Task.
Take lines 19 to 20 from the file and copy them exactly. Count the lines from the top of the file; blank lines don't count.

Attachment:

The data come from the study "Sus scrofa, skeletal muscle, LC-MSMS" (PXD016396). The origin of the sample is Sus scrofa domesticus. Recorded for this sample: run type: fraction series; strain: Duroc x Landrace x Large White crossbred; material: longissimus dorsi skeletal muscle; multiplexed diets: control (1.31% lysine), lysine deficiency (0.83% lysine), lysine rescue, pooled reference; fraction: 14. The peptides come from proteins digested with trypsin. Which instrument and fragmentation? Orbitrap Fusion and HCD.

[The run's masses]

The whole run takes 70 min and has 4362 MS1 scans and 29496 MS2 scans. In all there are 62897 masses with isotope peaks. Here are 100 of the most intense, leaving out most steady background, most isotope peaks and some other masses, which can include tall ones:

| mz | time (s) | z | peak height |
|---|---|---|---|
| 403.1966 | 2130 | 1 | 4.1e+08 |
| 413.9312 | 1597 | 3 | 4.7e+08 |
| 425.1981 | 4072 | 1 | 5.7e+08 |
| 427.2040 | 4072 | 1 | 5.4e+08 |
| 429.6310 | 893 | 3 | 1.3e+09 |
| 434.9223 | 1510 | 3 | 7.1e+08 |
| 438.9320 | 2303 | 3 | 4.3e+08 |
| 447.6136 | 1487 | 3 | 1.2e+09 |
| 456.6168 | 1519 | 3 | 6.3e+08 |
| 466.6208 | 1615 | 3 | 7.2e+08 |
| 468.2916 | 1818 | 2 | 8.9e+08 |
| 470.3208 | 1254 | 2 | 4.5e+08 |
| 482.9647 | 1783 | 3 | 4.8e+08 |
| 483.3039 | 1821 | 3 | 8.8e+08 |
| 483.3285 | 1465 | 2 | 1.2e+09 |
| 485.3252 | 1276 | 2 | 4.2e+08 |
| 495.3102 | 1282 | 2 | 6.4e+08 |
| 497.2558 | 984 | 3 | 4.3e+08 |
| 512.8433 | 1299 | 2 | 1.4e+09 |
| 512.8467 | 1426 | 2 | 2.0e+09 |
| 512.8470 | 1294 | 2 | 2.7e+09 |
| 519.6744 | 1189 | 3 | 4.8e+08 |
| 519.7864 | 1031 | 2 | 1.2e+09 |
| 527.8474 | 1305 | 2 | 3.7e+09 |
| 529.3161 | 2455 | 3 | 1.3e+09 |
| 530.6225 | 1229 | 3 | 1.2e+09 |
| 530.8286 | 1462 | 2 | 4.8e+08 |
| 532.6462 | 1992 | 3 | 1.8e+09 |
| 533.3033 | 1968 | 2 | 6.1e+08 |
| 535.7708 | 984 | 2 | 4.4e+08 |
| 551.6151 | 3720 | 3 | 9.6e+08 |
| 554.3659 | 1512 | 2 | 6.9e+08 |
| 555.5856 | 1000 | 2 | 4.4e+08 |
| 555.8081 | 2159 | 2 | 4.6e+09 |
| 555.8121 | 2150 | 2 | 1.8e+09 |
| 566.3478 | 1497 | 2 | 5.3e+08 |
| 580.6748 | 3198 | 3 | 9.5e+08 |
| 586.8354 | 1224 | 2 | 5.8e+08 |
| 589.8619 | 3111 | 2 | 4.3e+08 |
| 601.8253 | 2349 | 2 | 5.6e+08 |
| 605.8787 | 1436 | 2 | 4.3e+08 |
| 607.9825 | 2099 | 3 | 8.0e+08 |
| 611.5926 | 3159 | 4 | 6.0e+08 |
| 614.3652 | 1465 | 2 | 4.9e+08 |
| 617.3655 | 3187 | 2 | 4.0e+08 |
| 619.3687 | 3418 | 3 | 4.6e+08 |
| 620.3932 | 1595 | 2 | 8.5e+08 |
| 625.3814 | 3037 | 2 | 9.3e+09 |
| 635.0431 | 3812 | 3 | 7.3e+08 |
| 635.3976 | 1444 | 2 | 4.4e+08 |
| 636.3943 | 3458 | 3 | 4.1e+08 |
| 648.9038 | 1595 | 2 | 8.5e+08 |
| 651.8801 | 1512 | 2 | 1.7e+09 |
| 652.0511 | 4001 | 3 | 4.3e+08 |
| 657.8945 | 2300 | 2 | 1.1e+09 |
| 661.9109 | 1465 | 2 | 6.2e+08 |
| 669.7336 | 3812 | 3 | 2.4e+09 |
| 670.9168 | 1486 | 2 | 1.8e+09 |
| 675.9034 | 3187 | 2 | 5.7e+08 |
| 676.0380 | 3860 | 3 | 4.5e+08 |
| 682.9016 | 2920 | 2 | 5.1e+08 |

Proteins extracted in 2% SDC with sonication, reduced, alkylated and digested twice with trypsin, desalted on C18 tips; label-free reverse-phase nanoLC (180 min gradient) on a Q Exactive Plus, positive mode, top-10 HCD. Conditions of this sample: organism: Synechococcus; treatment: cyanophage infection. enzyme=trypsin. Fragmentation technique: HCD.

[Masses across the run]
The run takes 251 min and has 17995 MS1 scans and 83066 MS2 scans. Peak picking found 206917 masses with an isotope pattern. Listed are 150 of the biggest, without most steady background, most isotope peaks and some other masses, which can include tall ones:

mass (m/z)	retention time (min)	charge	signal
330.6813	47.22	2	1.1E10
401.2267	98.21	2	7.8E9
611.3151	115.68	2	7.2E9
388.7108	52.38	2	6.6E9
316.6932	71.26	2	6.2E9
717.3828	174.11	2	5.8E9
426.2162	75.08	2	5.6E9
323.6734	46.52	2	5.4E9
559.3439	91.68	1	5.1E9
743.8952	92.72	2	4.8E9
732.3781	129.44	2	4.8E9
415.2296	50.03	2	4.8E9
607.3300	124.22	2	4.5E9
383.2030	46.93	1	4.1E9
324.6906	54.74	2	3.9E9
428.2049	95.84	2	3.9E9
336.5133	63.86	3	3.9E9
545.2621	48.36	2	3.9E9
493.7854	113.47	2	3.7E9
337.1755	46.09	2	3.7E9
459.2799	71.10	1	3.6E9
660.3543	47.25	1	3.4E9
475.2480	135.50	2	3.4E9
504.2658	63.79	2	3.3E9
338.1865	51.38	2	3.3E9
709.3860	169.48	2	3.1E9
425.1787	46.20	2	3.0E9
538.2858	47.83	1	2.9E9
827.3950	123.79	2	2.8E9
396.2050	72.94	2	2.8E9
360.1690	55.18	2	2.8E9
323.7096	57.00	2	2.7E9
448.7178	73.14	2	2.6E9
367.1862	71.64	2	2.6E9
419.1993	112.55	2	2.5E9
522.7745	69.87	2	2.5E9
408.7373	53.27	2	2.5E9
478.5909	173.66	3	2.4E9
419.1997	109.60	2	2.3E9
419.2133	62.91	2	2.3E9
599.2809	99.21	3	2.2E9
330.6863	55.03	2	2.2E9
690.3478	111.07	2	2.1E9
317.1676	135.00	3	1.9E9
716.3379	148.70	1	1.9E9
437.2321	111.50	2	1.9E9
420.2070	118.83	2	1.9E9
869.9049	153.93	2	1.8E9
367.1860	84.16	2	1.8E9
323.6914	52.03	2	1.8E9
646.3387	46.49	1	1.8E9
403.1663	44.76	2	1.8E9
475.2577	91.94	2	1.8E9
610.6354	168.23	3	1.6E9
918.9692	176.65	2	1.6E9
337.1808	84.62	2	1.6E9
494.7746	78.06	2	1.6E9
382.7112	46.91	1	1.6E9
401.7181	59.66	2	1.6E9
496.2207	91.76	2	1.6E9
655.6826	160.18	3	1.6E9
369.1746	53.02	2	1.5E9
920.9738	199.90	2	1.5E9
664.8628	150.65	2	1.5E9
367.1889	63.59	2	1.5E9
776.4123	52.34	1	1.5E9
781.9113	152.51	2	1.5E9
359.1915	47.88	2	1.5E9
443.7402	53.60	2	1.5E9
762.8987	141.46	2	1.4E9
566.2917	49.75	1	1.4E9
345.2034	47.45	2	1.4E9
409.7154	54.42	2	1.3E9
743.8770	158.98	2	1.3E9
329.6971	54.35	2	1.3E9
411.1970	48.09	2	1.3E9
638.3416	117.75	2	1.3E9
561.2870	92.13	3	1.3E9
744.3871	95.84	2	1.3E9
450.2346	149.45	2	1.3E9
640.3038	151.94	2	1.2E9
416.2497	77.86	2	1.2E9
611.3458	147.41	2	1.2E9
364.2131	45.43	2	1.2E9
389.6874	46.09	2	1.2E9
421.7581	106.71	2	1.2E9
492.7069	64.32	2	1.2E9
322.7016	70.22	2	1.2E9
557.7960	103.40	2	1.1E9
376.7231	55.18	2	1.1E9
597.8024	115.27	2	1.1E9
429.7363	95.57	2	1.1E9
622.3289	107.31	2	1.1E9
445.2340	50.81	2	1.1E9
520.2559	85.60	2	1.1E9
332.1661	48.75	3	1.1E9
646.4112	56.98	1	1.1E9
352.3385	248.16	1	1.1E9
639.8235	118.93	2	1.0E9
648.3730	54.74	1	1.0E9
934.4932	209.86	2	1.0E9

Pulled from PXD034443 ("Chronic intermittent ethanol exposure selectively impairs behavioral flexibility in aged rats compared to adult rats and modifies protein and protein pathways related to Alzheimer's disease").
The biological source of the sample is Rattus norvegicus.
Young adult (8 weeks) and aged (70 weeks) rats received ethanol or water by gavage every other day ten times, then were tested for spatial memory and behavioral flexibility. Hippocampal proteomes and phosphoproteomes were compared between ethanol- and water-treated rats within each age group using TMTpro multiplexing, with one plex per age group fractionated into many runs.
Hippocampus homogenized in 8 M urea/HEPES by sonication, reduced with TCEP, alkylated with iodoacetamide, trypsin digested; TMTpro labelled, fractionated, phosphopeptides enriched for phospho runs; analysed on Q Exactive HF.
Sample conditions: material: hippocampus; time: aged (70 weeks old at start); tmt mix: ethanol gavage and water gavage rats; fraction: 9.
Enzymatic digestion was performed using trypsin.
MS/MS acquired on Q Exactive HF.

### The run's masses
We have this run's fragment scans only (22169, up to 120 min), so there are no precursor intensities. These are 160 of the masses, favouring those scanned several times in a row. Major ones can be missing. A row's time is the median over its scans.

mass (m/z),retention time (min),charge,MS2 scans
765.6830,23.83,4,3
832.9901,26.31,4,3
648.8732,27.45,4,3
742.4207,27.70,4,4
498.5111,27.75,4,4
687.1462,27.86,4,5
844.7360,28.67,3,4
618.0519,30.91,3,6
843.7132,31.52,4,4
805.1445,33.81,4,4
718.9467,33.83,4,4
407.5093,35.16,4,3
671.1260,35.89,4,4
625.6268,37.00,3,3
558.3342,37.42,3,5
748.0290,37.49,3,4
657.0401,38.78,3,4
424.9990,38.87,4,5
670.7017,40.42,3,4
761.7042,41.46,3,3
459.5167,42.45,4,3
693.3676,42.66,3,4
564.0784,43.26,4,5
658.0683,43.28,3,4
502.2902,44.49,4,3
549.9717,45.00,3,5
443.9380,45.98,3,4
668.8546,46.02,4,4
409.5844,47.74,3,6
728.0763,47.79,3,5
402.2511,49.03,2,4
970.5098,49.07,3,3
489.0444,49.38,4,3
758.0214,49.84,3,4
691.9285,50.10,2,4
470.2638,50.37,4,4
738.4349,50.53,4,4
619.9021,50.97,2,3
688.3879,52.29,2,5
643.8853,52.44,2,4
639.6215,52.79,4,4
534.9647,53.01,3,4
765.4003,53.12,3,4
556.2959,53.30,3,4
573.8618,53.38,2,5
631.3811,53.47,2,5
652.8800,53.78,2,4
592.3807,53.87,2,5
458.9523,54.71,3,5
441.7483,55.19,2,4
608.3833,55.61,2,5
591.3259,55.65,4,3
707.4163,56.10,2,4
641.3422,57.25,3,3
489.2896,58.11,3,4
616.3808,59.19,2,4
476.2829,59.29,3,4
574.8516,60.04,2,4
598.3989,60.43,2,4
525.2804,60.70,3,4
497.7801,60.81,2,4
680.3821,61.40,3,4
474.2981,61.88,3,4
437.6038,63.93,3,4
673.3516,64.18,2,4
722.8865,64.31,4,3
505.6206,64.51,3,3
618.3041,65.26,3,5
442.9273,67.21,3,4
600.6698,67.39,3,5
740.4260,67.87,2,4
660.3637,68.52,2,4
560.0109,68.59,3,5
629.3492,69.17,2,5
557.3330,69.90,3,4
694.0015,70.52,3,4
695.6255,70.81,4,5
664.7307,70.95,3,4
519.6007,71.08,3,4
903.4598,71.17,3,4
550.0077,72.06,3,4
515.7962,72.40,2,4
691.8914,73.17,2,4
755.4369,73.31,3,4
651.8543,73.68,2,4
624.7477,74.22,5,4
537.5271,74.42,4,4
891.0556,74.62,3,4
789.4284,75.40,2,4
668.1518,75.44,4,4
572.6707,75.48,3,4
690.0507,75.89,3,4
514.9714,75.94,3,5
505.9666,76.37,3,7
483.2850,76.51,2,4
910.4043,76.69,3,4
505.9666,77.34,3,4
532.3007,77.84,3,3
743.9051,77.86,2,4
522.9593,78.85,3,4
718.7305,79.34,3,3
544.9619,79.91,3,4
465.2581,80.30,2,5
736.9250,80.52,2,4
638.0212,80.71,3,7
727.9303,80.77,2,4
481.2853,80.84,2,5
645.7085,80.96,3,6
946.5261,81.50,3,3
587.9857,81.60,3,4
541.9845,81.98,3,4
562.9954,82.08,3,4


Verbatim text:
| 483.3039 | 1821 | 3 | 8.8e+08 |
| 483.3285 | 1465 | 2 | 1.2e+09 |